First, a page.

The 7 inexcusable sins of writing, from a reader

Dear Authors, Writers, Novelists, Screenplays, Peoples who put words on pages for others: 

As a voracious Reader of books, please; there are some things you just should not do. This is my list of things authors do in fiction that drive me nuts. Detract from my enjoyment of reading – sometimes enough to put down a story in disgust, not to touch it again. Which is a real shame. So easily to avoid! The following maximizes reading enjoyment. Some are writing rules I have personally read about as a budding writer. (so shame on you for not following them, when they’re already out there!) [*of note – if these things annoy me, imagine the general population. I’m educated. [But not university writer diploma educated], intelligent, and language savvy. I pay attention and take notes.]

1. Use of identifiers in conversation quote writing. Stick to ‘said’. As much as possible. [I hear you – the siren song is strong to sprinkle in a healthy dose of  she moaned, she giggled, she whispered, he yelled, he choked, he gasped.] But don’t. It’s extremely distracting, and draws attention away from the story to the writing. Your writing ought to make clear exactly how it was meant. Using ‘said’ essentially is read like punctuation – it blends into the structural formatting, unnoticed. As it should. 

2. A multilingual story is not an enjoyable read. (Great for tv, where there are subtitles, but for all of the billions of us who don’t speak that second/third/fourth language you’re adding – it’s a nightmare.) And your book has no subtitles. I recently read a story that had so much ‘other’ language it it, I missed out of great chunk of the story. This book was not advertised or indicated in any way to be anything other than the primary language it was sold in. Even the use of a ‘common phrase’ or word – Please, don’t. What you may think is common and everyone must know – there will be people who do not. And you’re excluding them from the entirety of your book. One language only. [Unless you’re planning to add a complete translation in brackets, after every time [which would be ugly and annoying also] don’t do it.] If you do this, I’m probably not the only reader you’ll alienate, and who will never purchase another of your books.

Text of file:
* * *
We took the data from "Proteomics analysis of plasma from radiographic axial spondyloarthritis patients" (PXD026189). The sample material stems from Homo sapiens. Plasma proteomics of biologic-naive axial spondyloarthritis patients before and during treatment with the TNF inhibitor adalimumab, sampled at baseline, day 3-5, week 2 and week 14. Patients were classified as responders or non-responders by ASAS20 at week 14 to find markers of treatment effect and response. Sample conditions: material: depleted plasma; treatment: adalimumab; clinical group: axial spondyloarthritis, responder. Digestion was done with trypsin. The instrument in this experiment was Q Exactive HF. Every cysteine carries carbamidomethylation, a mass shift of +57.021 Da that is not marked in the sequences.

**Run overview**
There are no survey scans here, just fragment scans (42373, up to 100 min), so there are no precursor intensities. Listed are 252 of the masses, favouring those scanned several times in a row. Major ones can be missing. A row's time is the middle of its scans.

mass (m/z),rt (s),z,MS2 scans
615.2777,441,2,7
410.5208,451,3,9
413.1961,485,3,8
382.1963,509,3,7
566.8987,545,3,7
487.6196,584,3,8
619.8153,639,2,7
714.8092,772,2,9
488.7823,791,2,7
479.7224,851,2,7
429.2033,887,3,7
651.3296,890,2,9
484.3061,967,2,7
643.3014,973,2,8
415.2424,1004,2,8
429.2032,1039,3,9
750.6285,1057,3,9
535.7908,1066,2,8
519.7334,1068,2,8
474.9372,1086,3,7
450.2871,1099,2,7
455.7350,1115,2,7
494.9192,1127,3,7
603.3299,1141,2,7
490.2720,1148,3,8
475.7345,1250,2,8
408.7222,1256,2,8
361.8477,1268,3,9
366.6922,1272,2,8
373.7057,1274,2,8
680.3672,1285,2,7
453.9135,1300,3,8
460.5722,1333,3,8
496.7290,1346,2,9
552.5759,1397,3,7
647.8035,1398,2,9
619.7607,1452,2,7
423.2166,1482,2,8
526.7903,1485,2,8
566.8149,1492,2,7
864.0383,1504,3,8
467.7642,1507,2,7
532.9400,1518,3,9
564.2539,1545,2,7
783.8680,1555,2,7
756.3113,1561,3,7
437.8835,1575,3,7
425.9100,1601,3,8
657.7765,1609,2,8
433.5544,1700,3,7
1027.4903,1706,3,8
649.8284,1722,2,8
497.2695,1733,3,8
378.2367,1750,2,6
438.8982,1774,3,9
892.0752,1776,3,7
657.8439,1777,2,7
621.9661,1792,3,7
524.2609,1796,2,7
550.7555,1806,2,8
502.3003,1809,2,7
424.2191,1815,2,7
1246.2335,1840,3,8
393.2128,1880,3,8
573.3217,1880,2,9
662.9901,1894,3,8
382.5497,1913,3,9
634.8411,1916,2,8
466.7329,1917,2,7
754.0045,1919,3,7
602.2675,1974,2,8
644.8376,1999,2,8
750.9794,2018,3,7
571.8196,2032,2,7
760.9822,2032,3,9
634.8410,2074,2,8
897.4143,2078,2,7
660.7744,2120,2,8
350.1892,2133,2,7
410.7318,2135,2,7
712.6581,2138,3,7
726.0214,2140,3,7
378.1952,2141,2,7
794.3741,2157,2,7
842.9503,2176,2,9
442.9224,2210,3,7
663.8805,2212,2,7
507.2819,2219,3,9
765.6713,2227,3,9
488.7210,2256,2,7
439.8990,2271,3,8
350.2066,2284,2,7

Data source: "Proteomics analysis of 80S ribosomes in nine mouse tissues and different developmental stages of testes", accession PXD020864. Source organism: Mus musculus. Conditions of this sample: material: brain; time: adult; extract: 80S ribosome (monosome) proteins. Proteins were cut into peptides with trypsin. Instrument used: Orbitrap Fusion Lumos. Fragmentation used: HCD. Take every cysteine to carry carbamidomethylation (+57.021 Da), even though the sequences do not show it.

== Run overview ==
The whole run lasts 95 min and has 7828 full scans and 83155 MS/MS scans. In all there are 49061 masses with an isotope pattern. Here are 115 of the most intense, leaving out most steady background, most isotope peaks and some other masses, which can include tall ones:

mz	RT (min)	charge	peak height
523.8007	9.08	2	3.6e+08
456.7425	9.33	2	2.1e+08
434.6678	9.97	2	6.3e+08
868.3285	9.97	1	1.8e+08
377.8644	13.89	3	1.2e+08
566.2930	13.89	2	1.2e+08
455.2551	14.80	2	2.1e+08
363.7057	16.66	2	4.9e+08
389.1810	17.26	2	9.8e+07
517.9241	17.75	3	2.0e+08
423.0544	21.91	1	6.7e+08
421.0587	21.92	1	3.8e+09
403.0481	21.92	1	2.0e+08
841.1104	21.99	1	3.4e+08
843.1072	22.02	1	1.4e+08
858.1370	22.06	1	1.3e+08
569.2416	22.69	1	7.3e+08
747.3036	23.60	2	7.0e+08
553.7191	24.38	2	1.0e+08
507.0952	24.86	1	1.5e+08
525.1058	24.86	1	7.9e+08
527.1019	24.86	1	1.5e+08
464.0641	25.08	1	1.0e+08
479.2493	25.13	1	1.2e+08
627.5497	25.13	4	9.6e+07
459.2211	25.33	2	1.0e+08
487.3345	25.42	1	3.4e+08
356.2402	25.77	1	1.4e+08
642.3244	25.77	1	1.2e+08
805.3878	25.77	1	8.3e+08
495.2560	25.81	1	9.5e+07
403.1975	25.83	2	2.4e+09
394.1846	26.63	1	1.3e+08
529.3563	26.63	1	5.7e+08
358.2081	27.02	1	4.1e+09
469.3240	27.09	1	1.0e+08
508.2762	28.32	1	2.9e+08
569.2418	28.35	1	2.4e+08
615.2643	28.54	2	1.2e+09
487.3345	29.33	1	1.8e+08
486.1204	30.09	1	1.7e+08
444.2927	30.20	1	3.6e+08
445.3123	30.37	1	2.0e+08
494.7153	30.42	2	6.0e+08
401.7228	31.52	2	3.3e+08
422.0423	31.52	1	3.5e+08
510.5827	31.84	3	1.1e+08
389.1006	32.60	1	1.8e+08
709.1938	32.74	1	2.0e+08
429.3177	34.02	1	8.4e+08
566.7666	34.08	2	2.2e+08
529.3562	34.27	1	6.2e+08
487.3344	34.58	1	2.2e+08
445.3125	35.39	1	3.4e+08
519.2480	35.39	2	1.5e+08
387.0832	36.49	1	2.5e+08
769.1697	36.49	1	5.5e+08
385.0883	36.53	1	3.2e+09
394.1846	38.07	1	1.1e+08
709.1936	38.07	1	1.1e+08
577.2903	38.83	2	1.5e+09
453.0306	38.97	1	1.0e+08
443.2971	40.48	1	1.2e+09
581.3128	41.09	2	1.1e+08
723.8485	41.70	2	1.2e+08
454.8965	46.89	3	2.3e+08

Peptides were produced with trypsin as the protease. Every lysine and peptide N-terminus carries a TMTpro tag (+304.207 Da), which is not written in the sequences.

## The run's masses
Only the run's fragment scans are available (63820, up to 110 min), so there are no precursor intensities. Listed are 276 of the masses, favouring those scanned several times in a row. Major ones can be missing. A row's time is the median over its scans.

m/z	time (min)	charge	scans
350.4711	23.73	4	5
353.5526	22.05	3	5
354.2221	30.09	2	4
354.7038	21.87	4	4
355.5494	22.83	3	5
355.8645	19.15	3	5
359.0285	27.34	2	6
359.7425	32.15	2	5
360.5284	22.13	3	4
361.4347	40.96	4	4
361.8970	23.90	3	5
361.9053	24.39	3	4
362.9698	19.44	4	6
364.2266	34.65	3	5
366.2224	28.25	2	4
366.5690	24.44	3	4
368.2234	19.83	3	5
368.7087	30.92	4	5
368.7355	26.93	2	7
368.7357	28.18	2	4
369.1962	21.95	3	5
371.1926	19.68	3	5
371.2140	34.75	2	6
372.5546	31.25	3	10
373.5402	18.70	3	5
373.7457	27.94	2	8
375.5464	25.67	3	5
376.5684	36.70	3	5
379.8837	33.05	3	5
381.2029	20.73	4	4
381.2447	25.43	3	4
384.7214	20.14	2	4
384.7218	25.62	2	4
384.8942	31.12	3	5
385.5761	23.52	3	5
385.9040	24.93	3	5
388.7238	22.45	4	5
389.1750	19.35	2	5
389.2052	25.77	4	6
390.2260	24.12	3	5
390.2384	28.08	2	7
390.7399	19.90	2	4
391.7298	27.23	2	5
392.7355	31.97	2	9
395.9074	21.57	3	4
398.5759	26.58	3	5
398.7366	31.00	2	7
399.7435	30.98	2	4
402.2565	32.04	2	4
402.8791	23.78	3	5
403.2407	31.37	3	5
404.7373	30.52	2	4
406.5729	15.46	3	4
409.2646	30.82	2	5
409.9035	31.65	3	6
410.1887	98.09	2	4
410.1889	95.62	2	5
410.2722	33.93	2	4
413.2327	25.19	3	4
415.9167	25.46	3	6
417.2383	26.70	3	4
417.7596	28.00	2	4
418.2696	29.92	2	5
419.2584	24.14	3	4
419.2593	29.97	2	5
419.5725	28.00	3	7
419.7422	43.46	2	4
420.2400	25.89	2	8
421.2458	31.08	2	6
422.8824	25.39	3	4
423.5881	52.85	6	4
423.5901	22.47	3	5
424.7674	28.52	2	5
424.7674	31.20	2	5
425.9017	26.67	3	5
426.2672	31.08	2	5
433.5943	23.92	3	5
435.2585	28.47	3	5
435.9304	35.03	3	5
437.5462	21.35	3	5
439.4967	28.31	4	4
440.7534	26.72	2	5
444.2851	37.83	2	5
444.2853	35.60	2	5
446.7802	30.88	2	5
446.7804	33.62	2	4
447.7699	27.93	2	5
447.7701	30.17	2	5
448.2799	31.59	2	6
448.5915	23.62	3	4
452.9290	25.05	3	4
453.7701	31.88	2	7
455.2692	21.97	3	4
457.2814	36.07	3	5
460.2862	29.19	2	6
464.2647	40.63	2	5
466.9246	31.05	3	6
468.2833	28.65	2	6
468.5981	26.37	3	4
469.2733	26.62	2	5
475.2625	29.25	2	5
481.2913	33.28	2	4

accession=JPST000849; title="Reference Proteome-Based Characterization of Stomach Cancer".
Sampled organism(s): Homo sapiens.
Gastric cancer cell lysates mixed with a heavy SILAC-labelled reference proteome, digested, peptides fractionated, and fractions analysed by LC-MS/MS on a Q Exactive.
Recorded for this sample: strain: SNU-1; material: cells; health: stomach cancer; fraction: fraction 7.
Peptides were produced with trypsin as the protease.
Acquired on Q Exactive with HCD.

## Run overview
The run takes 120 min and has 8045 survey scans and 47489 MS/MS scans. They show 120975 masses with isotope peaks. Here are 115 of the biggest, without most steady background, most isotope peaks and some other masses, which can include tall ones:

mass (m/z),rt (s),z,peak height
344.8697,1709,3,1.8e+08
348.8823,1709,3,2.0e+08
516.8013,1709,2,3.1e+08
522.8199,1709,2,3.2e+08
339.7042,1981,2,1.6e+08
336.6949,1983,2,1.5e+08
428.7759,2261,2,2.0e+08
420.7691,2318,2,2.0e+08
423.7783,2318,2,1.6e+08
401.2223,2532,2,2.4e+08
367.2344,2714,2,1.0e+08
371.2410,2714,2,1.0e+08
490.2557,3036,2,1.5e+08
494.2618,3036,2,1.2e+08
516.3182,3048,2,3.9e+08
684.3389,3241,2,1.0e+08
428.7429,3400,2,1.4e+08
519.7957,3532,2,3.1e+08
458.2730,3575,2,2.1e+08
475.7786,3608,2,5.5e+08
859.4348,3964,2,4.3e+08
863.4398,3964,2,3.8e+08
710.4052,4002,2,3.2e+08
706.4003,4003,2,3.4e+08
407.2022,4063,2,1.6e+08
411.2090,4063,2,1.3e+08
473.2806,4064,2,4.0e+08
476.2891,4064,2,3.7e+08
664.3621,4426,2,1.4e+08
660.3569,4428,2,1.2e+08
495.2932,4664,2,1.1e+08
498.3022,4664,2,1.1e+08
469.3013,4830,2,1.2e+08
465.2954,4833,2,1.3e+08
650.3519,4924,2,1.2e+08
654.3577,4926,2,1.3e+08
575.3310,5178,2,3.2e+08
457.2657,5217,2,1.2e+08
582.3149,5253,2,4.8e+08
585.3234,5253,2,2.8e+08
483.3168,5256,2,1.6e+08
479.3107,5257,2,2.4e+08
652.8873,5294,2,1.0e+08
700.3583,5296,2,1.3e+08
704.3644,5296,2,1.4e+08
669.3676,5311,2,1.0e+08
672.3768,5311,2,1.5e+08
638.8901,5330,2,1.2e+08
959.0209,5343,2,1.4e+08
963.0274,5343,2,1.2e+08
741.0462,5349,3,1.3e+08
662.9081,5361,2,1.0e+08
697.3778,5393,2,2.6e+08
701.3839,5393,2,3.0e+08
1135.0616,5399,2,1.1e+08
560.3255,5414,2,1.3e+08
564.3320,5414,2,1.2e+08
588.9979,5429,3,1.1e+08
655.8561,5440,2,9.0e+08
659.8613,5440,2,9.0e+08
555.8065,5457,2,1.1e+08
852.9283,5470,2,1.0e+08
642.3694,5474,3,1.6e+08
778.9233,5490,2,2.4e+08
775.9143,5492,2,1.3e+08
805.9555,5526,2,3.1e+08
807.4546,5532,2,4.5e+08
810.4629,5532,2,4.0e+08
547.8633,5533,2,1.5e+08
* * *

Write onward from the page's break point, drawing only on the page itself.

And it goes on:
3. Worldbuilding. Yes, you must. In many stories. And I appreciate your inventiveness for naming beings, planetary systems, languages, technologies, etc. But keep it simple! Every time you use complicated nonsense words [naturally that can not be pronounced, remembered, or linked to the item/person/place/etc] I personally want to throttle the life out of you  [and your editor] and loudly vow to never buy another of your books. Yes, your made up beings on another planet, in another multiverse, need to seem ‘alien’, we understand. But I cannot enjoy a book that is crammed with words I can not pronounce. Words that are made up, so I can not mentally link them to X item/place/character. I suggest you keep them simple – and easily pronounceable – IF YOU MUST!  (and also be prepared to employ the stupid-english-people-language-rules as noted above. (Translate it in brackets . Every time.) You’re characters are getting stupid from drinking some prohibited liquid? (getting drunk on alcohol) and you want to call it mshka. (DON’T.)  If you must use some nonsense word, do us all the favor as forever calling it Mshka-alcohol. A book I recently read had a made up time system, with made up words for days, weeks, months, years, orbital cycles, etc. (I think??) but it was never really clear what meant what. So at one there was a ‘300 xxx’s”, which was integral to the story. Was it meant to be days, weeks, years? I could not tell. This is a disservice to your readers. There is no enjoyment in this, at all. Is your World building  worth losing story details over? As a reader – I’m telling you; please, call it something we recognize. And again, if you must – if your space station is named ANDAVAN. call them ‘andavan days’. (Notice I chose a pronounceable made-up name?)

As a side note, when you insist on filling your book with gibberish words, if I haven’t discarded it in disgust, vowing to never read another word of your book; then I employ a coping mechanism where I substitute out the nonsense word, for one I recognize. (Which is tiring, and annoying, but makes it better.) Your character is named Dgrumln? I’m now ‘reading’ Trueman. It’d be much nicer if a person didn’t have to resort to such lengths in order to try and enjoy your book.